According to the legend, the monastery was founded by two Greek priests named Barnabas and Sophronios in 386 AD during the reign of the Roman Emperor Theodosius I (379 â€“ 395) who is also known as Flavius Theodosius.Â
In the 6th century, during the reign of Emperor Justinian, the monastery was repaired by one of his commanders called Belisarios.Â
In the 13th century, Trabzon and the areas started to get under the control of a new formation called the Komnenos Dynasty, developing as a separate state of the Byzantium Empire. Trabzon became their capital and the princes titled themselves as the true heirs of the Byzantium Empire. During the reign of Alexios Komnenos III (1349-1390), the monastery took its present form. It was funded annually by the imperial and lived its heydays.Â
When Ottomans came and the sultan Mehmet II conquered Trabzon in 1461, he ordered Sumela monastery to be protected and the Sultans following Mehmet II stayed loyal with the order and gave special rights and privileges to the monastery.Â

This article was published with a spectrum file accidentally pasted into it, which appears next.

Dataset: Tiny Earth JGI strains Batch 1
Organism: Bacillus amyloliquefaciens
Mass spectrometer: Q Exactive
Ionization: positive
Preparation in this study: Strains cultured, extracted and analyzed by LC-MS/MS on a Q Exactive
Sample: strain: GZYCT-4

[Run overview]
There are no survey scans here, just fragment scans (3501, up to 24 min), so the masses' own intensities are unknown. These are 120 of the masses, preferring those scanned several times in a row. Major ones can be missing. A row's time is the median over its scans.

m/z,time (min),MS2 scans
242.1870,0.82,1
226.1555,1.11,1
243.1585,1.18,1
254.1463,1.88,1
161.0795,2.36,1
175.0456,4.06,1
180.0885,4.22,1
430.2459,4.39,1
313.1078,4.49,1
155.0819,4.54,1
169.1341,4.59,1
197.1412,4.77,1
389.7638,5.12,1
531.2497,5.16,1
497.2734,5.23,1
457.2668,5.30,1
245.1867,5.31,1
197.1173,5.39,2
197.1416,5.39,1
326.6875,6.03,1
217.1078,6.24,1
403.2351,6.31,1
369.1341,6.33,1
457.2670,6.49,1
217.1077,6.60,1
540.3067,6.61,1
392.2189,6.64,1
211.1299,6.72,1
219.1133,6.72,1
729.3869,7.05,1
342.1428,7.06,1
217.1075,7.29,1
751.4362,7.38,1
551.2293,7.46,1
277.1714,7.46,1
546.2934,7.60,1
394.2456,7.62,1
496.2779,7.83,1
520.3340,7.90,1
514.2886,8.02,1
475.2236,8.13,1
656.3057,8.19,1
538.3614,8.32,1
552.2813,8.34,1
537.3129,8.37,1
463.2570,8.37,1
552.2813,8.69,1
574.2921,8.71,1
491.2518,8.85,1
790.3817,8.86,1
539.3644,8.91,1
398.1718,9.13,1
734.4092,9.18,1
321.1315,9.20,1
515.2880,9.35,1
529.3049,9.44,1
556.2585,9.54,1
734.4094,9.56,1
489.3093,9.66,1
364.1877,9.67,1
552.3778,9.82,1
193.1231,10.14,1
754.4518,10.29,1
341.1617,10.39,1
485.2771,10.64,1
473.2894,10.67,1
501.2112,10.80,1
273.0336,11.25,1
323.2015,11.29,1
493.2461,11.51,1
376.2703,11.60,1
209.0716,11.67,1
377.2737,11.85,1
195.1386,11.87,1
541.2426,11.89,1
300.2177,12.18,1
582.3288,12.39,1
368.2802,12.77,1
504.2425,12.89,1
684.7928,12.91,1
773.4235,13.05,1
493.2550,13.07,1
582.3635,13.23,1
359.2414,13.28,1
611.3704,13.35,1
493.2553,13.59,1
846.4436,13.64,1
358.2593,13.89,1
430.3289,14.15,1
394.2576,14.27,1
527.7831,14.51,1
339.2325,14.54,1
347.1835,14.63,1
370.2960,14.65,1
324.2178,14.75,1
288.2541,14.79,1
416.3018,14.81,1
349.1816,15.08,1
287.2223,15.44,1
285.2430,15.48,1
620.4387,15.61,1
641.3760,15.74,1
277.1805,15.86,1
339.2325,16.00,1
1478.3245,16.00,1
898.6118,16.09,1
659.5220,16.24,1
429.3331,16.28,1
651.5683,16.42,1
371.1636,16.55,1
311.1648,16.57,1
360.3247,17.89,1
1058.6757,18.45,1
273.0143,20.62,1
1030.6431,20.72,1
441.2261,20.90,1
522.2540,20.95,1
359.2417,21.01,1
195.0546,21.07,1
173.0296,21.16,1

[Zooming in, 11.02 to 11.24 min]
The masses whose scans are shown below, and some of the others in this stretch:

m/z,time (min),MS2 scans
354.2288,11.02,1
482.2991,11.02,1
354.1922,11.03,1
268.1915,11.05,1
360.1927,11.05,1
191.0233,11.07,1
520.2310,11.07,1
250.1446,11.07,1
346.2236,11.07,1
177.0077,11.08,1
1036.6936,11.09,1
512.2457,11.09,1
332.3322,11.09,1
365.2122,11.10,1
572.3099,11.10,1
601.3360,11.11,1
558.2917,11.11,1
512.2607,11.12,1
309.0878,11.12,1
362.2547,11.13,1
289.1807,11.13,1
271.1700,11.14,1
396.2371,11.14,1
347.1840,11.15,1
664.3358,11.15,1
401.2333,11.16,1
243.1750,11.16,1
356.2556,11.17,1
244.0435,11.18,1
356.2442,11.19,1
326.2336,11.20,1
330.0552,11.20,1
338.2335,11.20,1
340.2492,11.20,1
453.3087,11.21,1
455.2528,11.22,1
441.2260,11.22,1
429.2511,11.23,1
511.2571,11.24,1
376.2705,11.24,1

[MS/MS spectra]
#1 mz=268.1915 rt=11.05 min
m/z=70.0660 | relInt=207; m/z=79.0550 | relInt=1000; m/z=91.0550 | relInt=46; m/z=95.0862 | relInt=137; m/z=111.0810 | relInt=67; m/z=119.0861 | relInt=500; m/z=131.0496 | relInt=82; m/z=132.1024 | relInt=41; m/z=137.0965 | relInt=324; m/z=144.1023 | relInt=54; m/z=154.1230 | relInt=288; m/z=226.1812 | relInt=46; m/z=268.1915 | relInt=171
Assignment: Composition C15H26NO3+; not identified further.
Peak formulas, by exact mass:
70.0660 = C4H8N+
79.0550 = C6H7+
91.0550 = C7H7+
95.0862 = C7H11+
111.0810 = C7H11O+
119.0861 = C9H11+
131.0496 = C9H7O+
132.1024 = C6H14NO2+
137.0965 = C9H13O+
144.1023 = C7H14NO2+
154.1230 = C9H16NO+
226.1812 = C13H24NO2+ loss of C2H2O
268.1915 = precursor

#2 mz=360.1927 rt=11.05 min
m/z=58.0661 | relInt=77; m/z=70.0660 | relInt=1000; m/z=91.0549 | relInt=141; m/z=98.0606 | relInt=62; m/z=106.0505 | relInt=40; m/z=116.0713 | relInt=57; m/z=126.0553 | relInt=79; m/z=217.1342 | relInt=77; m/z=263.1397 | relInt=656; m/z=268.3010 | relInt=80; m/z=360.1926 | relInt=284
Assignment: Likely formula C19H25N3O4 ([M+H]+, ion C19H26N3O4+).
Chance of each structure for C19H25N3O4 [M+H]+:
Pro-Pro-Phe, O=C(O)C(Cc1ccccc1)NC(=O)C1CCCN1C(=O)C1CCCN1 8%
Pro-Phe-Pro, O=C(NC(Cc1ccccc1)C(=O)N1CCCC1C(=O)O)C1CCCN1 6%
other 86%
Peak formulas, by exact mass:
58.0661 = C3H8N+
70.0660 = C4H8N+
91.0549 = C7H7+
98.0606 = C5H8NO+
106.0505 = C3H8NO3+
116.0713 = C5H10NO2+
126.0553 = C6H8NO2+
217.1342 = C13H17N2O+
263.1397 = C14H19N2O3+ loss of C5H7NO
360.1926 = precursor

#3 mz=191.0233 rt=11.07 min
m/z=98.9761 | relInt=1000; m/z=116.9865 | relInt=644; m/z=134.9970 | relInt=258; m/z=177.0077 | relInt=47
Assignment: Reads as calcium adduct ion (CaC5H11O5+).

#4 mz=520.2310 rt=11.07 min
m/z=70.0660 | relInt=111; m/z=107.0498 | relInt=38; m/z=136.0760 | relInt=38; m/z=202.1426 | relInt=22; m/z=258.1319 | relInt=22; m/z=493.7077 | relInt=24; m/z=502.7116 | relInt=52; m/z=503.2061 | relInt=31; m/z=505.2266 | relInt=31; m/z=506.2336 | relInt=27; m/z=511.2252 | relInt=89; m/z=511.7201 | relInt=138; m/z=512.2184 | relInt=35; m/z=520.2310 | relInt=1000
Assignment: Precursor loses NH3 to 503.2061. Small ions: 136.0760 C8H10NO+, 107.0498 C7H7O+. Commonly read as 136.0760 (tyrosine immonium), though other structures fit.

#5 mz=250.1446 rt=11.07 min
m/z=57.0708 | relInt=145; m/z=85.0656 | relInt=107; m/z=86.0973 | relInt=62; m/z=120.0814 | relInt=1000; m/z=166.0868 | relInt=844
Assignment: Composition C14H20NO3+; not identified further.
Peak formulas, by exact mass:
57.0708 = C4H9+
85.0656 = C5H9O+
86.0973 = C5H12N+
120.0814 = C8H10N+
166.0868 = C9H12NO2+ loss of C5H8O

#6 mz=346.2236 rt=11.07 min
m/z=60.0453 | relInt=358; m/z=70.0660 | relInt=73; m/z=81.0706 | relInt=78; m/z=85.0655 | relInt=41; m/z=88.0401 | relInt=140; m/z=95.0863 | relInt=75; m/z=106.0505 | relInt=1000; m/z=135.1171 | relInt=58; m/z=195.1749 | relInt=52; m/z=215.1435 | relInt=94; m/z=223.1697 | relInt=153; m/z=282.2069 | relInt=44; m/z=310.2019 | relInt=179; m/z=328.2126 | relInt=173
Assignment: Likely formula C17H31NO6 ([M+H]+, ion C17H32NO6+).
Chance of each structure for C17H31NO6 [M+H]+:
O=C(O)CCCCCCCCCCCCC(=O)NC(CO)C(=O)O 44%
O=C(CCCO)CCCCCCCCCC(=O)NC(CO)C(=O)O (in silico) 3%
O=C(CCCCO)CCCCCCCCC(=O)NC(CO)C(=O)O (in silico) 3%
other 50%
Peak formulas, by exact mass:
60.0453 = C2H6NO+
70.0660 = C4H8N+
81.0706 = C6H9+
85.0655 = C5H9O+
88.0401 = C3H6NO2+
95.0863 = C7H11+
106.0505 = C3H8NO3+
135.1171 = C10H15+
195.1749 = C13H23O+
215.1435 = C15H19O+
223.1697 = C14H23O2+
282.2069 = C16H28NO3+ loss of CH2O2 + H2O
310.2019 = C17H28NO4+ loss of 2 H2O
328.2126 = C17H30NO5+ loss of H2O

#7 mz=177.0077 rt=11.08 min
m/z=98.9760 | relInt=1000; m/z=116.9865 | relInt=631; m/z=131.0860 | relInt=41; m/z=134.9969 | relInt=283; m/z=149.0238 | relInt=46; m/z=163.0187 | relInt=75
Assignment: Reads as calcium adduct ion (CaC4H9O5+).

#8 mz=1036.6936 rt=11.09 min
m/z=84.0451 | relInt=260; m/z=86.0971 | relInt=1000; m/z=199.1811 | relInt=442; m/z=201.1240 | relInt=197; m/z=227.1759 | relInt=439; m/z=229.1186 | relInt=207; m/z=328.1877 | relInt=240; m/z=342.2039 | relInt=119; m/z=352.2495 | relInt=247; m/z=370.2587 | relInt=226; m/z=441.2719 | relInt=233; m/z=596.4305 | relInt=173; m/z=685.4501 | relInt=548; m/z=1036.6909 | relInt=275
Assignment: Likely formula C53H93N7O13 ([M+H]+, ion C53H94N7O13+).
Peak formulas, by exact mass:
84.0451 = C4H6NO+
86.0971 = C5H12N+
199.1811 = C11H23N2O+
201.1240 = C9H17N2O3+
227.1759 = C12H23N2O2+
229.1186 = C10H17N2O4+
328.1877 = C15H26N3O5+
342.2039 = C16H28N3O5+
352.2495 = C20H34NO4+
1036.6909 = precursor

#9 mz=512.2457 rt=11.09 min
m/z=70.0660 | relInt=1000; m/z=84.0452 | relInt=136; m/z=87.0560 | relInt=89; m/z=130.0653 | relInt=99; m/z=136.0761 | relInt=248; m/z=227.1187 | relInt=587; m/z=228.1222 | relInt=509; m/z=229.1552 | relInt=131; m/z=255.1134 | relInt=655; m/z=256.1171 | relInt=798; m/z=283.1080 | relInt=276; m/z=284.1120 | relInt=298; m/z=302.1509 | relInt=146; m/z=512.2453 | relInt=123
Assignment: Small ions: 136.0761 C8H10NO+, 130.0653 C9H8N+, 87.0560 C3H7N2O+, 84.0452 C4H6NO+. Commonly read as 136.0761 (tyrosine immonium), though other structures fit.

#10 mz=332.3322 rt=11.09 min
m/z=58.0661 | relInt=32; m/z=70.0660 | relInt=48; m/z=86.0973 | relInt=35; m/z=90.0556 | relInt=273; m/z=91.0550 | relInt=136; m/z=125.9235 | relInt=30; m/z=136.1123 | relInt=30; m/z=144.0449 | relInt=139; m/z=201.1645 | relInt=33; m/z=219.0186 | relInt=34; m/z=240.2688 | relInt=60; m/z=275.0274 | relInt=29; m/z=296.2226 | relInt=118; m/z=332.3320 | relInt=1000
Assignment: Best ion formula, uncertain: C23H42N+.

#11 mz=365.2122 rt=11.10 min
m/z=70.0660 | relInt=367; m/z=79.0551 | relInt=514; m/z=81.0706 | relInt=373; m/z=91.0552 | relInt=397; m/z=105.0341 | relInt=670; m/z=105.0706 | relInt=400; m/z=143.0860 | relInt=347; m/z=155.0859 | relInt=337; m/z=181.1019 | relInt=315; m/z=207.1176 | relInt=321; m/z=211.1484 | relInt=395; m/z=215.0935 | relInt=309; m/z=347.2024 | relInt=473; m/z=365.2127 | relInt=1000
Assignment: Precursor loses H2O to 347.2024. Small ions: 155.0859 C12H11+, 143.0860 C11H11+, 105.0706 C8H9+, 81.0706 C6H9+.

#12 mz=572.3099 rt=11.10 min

Until the Russian occupancy in Trabzon (1916- 1918) , Sumela Monastery stayed active and visited by monks and Christian and Muslim pilgrimages.Â
In 1923, Ottoman Empire collapsed and after the National Liberty war, the independent Turkish Republic was founded by Ataturk. After 1923, Sumela Monastery was abandoned because of the population exchange between Greece and Turkey according to the Treaty of Lausanne.Â
In 1930, those who migrated founded a new monastery which they named as the new Panagia Soumela Monastery on the slopes of Mount Vermion, near the town of Naousa, in Macedonia, Greece. Some treasures from the old Sumela Monastery were carried to the new one in Greece.
With the fire in 1930, the wooden parts of the Sumela Monastery were destroyed. In the following years, treasury hunters damaged the other parts of the Monastery.Â
Today Sumela Monastery is a museum open to visitors from all over the world, and the restoration work is funded by the Turkish Government.